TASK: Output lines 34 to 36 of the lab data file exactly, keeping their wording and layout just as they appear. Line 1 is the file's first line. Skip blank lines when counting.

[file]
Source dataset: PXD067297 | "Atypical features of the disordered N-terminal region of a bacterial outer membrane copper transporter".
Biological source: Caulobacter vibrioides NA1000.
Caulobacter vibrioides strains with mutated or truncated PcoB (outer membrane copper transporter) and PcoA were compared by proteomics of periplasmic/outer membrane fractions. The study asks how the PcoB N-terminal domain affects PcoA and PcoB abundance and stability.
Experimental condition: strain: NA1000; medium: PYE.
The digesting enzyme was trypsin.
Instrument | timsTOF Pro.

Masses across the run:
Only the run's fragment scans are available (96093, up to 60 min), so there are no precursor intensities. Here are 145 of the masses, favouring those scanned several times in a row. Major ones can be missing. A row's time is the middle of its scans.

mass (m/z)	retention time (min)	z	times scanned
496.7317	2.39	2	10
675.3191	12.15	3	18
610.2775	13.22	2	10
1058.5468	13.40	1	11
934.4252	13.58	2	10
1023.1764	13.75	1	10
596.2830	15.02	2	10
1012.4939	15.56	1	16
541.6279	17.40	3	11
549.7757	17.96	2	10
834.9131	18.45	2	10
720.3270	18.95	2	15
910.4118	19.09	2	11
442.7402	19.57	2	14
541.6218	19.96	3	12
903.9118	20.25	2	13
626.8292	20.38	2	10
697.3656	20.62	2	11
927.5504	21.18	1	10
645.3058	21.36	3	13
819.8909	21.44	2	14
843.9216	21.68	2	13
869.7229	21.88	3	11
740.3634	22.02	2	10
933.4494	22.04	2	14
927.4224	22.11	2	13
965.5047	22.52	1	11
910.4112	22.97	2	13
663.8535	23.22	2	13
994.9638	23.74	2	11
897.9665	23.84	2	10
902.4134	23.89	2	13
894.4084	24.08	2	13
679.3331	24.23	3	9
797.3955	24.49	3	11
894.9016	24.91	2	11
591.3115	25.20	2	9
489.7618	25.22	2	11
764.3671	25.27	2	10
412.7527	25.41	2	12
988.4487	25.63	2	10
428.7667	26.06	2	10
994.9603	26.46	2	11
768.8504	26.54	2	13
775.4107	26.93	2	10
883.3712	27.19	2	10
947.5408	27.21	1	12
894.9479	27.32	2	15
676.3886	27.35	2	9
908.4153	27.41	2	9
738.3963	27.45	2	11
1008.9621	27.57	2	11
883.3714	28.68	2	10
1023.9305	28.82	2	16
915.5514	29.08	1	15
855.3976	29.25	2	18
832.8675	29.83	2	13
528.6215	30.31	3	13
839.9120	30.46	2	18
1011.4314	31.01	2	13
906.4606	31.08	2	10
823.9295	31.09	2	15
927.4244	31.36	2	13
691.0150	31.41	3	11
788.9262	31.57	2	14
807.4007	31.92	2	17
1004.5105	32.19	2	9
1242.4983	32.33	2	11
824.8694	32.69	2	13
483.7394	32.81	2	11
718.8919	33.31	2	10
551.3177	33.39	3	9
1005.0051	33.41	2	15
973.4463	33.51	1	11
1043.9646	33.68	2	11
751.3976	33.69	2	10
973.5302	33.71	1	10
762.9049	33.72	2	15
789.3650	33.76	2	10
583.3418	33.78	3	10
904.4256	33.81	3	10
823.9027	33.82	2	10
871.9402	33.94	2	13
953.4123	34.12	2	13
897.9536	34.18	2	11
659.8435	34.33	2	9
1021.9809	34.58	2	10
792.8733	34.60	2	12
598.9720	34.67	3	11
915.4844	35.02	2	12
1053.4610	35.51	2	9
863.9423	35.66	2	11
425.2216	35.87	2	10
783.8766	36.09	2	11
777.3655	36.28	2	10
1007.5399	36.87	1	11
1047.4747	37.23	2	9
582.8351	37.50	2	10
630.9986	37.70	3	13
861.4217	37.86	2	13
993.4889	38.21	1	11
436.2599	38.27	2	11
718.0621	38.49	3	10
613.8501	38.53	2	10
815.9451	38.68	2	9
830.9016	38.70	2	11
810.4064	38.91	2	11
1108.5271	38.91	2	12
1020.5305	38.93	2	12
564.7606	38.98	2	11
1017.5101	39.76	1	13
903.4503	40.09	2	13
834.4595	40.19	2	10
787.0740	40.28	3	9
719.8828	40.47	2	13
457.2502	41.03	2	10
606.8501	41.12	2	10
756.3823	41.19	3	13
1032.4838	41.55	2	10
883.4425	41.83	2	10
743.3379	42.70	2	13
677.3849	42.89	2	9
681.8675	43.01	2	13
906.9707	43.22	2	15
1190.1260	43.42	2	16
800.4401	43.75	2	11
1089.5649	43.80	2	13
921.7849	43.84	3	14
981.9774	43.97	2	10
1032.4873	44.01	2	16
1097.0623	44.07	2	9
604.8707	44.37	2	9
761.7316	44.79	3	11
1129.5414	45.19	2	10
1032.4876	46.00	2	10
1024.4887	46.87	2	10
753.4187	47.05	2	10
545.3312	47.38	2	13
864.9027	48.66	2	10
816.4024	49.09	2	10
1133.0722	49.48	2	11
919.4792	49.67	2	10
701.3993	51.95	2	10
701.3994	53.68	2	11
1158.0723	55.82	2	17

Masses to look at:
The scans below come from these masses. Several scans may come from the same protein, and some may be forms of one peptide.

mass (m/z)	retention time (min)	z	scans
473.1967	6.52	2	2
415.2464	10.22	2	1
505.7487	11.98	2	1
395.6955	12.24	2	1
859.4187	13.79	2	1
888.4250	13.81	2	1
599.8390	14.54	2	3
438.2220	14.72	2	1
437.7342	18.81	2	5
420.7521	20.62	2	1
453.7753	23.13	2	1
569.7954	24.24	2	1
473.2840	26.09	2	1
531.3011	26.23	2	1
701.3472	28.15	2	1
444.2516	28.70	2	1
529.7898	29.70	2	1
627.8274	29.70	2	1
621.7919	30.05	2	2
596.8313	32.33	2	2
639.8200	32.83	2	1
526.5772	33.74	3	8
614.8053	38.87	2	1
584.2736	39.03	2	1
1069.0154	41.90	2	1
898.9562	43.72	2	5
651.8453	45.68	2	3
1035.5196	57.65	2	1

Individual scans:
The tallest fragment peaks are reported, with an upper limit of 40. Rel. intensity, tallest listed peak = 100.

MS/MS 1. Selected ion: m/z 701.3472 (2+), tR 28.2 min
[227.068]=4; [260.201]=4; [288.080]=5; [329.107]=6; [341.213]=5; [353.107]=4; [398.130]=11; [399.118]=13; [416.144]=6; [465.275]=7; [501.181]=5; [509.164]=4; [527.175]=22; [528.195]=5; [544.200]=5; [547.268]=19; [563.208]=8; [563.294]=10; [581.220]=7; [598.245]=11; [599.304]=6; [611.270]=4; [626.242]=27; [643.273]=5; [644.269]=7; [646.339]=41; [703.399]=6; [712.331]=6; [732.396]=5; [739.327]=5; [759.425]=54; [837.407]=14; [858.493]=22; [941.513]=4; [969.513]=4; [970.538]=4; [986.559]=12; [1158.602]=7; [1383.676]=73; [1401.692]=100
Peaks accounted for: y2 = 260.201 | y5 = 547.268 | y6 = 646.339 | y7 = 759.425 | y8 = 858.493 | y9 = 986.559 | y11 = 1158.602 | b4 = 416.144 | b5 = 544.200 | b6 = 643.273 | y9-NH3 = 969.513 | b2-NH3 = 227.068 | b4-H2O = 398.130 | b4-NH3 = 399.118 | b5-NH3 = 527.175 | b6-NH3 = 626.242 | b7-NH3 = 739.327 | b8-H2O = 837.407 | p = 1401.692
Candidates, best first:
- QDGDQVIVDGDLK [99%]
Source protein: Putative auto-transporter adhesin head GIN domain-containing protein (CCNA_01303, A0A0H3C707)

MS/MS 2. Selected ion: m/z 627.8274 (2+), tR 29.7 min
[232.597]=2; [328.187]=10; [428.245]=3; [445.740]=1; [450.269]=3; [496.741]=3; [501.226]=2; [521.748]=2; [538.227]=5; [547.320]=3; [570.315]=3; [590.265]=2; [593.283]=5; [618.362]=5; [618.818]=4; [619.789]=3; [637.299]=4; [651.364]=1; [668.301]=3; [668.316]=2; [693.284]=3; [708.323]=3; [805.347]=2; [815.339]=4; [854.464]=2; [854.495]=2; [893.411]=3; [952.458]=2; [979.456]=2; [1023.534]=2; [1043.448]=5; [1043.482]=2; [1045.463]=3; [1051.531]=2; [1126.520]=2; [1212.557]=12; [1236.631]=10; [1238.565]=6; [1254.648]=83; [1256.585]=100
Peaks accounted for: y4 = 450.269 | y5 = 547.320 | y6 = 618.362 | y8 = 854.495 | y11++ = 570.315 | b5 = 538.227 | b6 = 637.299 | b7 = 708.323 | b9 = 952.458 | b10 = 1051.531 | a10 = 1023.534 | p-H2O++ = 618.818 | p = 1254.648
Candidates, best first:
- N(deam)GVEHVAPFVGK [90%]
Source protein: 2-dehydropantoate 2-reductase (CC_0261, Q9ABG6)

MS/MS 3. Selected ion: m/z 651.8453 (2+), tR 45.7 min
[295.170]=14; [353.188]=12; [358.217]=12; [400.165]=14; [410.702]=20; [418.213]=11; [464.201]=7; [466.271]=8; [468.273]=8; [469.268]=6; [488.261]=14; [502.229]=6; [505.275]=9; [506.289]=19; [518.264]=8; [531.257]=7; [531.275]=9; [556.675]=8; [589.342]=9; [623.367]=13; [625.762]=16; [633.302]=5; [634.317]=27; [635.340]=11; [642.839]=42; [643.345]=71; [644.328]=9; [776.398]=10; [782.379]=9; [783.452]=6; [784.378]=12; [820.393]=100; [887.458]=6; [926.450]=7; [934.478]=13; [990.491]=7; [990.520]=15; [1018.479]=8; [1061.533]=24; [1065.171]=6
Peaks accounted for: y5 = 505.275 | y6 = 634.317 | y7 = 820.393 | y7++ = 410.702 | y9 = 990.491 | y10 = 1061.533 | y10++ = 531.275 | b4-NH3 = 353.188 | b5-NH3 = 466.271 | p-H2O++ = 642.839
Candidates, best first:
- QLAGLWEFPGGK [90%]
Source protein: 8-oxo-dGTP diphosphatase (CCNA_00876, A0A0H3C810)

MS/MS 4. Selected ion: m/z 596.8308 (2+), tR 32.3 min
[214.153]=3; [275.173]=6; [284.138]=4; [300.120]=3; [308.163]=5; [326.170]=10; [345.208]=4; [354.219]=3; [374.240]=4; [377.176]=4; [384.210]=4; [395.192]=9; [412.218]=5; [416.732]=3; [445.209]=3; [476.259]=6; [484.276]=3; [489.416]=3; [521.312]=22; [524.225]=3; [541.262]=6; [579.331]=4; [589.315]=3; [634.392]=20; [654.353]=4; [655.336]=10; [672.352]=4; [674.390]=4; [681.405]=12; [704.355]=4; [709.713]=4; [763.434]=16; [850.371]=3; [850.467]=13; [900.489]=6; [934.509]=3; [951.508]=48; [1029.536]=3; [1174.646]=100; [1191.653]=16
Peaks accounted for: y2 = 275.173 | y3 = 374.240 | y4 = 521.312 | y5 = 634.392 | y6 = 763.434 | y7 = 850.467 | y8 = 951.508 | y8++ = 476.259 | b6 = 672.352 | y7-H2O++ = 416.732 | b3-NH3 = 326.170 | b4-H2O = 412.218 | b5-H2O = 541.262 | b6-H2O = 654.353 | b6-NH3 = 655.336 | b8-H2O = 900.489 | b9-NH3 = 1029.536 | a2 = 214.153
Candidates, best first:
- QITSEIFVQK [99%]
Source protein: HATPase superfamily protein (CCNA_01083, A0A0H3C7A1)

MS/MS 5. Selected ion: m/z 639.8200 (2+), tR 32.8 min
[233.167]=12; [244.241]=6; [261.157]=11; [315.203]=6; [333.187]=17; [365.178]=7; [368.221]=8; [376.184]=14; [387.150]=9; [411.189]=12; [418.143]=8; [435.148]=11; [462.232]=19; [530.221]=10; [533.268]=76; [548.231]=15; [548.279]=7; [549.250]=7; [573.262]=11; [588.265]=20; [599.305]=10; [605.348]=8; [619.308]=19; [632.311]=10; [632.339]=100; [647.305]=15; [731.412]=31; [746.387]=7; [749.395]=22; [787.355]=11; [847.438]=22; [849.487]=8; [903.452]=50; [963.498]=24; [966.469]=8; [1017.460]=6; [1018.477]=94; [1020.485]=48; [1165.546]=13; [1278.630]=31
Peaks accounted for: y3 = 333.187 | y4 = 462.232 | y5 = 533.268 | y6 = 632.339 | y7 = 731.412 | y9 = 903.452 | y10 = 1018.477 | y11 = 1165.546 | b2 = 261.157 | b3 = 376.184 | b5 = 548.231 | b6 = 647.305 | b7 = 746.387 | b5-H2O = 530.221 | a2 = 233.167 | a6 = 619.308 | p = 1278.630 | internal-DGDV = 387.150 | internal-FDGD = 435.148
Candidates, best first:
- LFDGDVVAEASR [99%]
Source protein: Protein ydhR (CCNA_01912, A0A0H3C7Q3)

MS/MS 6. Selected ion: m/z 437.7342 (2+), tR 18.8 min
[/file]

933.4494	22.04	2	14
927.4224	22.11	2	13
965.5047	22.52	1	11